Do you leave money on the table in medical cost projections?

Do you leave money on the table when you use medical cost projections (MCP) in negotiations?  You sure do, if  you think that surgeon fees are all that count. This is surprisingly common. Let me give you have a fuller idea of what’s involved in getting a good MCP, so I can help you get the most bang for your buck for your client.

Here’s an example. I recently had a potential client ask me for a MCP “for a skin graft,” which he thought might have been for a scarred knee. I told him this would likely take me about 6-7 hours of work, including looking at medical records to see exactly what was being proposed and speaking to the physician. He demurred at this, telling me that he needed to keep costs down. “I’ll just have my client ask the doctor,” he said.

Well, because the nurse in me really wanted to help him, I said, “Fine, and let me send you a list of what she should ask the physician when she sees him.” I am sure my not-quite-client was shocked to see this list of likely and possible billable items come across the wire:

  • Preop testing charges– for what tests? General health panel, serum proteins, local area tissue oxygenation (get all CPT codes)
  • Surgeon fees– do they include pre- and post-op office visits, or are those separate? (CPT codes for each)
  • Anesthesia: What anesthesia technique– spinal, regional, general?  Hospital costs and anesthesiologist professional fees (CPT codes for each)
  • CPT codes for all procedures performed as part of this grafting: graft harvesting (allograft, split-thickness, cultured, or other) or other skin substitute material, site preparation, placement, blood flow check for site postoperatively, special graft and donor site care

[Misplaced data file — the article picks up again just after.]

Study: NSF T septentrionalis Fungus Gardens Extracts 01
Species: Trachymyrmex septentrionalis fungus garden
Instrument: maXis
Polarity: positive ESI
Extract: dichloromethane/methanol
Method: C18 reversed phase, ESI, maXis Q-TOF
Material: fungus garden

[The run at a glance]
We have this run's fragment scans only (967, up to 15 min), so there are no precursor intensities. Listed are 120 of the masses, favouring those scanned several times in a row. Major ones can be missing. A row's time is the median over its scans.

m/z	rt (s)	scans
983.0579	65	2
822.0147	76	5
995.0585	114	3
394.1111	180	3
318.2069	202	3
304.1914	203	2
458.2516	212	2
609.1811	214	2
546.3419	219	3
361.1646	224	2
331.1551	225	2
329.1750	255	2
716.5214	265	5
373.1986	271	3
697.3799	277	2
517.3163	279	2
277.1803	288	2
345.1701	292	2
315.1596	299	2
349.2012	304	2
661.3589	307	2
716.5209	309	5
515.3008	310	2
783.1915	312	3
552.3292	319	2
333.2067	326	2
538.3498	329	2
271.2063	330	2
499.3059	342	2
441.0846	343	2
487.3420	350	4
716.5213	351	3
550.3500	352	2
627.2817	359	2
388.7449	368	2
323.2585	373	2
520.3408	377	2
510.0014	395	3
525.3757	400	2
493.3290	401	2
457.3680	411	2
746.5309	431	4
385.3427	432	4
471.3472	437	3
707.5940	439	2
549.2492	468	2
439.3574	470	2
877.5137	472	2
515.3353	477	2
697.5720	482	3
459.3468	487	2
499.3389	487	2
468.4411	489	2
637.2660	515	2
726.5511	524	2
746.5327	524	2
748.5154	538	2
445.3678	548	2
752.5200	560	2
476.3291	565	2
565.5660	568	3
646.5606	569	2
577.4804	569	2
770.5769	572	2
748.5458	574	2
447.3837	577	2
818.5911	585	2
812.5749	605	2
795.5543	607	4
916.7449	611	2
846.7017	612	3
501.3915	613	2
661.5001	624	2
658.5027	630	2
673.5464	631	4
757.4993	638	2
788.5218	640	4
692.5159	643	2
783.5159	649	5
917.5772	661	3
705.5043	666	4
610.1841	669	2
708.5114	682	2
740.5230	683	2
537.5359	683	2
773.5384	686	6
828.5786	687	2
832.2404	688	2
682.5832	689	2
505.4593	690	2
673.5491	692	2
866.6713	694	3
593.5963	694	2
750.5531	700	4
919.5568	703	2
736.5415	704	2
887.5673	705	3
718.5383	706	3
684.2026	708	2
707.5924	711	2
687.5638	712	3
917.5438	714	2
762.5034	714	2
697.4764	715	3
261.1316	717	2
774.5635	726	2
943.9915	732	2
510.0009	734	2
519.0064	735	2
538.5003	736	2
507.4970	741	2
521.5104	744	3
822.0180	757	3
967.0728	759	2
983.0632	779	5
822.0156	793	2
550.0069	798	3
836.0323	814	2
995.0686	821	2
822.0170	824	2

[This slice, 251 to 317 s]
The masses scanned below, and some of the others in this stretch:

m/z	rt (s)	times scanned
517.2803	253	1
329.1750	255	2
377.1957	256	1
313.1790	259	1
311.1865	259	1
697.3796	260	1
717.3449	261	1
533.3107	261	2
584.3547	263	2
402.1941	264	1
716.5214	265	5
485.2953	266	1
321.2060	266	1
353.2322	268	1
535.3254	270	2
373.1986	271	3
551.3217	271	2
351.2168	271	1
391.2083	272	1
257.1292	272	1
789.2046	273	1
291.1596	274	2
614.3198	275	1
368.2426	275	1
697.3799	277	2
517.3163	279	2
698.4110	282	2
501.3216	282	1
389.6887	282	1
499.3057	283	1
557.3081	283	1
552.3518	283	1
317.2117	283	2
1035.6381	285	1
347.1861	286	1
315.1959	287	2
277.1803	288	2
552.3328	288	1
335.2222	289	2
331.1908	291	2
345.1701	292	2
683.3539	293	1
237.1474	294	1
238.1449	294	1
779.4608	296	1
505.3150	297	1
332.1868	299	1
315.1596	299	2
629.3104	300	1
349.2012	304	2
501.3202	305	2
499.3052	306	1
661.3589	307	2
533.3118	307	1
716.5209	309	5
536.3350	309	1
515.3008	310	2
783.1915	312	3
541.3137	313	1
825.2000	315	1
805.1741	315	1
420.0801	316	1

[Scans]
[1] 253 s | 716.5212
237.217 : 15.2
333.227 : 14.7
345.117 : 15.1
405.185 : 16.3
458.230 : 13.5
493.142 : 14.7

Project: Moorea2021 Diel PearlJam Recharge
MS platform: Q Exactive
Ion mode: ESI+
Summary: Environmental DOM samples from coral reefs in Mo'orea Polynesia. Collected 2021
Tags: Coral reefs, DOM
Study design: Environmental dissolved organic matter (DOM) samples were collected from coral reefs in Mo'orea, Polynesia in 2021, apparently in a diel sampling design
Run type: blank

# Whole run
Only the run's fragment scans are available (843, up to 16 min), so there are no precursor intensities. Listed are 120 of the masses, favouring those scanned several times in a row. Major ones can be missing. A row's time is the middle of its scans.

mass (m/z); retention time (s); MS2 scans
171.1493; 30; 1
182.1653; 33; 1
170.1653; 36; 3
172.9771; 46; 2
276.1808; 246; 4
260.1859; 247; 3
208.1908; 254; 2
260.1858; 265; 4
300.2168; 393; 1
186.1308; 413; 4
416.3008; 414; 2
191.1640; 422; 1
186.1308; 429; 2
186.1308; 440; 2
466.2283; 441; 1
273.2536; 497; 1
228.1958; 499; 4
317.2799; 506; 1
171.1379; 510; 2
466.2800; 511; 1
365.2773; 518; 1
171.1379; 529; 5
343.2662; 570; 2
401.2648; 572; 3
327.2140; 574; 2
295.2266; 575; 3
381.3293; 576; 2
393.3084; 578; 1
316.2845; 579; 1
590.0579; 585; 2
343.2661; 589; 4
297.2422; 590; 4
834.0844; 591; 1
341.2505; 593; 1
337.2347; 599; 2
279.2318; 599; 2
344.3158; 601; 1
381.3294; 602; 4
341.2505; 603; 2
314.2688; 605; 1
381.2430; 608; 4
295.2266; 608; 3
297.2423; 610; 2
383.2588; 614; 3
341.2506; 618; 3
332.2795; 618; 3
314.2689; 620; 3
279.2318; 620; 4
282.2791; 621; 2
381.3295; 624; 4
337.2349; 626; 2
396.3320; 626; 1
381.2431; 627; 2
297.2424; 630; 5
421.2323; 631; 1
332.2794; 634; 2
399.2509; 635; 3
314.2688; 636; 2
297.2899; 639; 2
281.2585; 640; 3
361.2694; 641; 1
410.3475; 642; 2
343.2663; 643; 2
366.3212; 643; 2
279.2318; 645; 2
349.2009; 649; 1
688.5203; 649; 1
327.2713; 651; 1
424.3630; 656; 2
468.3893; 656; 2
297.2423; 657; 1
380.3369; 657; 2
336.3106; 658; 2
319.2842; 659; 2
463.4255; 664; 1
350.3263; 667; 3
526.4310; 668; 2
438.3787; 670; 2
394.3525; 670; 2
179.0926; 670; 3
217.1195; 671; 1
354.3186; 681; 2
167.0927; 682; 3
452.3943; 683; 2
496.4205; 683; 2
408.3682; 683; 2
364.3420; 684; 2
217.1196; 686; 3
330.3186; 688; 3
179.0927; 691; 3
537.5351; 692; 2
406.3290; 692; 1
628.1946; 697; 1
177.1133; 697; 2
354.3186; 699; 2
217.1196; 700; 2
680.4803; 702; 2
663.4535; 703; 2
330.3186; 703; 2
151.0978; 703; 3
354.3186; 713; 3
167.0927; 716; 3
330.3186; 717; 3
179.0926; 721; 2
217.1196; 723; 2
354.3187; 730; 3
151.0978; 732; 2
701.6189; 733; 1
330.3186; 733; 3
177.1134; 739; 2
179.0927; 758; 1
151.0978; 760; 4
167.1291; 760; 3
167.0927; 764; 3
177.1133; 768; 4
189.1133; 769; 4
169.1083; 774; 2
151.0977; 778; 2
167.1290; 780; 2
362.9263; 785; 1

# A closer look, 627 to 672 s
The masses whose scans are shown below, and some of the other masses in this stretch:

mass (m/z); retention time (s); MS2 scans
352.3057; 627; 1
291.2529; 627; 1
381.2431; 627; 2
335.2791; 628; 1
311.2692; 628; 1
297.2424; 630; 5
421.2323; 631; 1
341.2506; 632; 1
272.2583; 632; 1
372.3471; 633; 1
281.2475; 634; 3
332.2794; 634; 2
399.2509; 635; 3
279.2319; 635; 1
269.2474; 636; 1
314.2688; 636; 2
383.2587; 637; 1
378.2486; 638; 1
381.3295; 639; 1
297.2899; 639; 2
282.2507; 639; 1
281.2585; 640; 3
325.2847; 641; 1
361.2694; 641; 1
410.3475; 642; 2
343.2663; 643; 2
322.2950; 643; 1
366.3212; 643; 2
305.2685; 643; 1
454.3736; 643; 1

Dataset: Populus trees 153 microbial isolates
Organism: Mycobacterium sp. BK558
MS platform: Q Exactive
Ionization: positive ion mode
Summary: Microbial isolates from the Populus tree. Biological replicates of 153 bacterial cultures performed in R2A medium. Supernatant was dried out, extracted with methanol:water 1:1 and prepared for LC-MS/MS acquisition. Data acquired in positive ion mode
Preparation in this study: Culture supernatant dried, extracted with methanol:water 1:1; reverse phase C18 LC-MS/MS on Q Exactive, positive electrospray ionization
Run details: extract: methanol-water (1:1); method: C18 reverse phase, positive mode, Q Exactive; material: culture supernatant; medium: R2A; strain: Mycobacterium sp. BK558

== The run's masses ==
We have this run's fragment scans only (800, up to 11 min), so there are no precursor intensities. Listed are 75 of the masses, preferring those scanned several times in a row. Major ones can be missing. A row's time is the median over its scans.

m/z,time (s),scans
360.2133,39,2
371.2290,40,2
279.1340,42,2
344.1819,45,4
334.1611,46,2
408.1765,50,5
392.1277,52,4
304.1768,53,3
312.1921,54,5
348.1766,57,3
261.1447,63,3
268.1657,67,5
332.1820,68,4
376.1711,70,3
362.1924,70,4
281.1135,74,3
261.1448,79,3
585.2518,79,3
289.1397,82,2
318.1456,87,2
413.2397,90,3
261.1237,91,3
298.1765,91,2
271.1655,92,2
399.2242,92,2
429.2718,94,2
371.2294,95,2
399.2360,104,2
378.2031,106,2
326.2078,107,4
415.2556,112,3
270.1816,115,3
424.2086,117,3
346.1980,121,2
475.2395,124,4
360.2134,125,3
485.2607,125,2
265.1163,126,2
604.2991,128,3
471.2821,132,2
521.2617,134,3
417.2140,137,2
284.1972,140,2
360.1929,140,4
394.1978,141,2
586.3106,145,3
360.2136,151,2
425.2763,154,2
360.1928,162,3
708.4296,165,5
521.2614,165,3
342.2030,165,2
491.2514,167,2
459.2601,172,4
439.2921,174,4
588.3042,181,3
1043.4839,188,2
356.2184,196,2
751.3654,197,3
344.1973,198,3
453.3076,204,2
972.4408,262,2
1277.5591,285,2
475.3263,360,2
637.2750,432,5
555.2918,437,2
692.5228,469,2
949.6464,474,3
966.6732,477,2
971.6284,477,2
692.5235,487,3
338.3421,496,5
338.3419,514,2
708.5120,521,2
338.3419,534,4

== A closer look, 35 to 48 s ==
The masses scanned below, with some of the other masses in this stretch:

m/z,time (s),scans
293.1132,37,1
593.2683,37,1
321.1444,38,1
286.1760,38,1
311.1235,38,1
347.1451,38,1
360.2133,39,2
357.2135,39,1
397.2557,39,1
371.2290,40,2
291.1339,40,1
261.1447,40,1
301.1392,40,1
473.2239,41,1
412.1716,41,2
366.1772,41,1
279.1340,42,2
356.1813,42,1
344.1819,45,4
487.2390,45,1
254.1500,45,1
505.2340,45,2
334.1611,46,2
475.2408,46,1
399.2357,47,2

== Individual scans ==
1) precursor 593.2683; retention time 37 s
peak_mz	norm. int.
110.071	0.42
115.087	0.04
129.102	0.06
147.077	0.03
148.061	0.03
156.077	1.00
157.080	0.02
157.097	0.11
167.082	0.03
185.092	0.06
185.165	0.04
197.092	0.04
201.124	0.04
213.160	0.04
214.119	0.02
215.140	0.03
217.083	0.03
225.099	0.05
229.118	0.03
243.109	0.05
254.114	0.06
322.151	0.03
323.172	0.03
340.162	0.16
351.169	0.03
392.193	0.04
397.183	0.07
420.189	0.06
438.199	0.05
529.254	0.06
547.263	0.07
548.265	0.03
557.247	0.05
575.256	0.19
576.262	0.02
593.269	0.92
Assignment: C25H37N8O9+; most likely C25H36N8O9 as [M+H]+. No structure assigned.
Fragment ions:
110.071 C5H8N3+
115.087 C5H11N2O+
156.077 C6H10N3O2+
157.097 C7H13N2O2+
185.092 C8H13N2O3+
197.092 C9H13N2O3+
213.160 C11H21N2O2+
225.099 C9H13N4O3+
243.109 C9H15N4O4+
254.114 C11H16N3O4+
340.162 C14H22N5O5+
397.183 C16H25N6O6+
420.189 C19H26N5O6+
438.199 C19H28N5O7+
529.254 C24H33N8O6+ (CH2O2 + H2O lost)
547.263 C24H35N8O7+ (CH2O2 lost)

• Supplies in OR: dressings, antibiotics, IV fluids, pain medications
  • Hospital charges: OR, preop holding area and postop holding (PACU) (usually billed in 15-minute increments), dressings/supplies/medications/IV fluids, inpatient stay vs. 23-hour observation vs. discharge home, equipment and fitting (crutches? brace? splint? cast? pressure dressings? other?)
  • Home care: nursing visits, dressings, pharmacy / medications
  • Post graft care: Physical therapy / occupational therapy post knee immobilization; plastic surgery clinic to follow healing if surgeon doesn’t do this in office visits
  • Possible complications: Costs for admission for infection, graft removal and wound care; regrafting if needed

Now, you have to realize that there isn’t a physician in practice who knows, or whose office knows, the cost of any of these items except his own fee. And this list has probably given you the idea that a good MCP includes much more than you’ll get from “just ask the doctor’s office.” Have you ever tried this tactic? As Dr. Phil would say, “How’d that work out for you?”

This is how it will work out. While he has (so far) avoided paying me for my expert research and generously provided me with the topic for this blog entry, it is very likely that this attorney will underestimate his client’s actual medical costs by tens of thousands of dollars. He also doesn’t know a thing about how to get these figures.

This will not serve his client’s interests, even if it means a faster settlement. Howland Health Consulting does work for both plaintiff and defense firms. We have often said to a defense client, “If that’s all they’re asking for, write the check with a smile.” The carrier in this case doubtless has someone like me telling them that the actual bill will be far higher. Therefore they will cheerfully accept a lower demand for the favor of signing off the claim.

Don’t be that guy or gal on the other side of the table, the table with real money on it. Contact me! I am a professional legal nurse with life care planning and costing expertise to make you the best-prepared attorney in the room. Call Howland Health Consulting at 866-604-9055 or via our online contact form to get started now!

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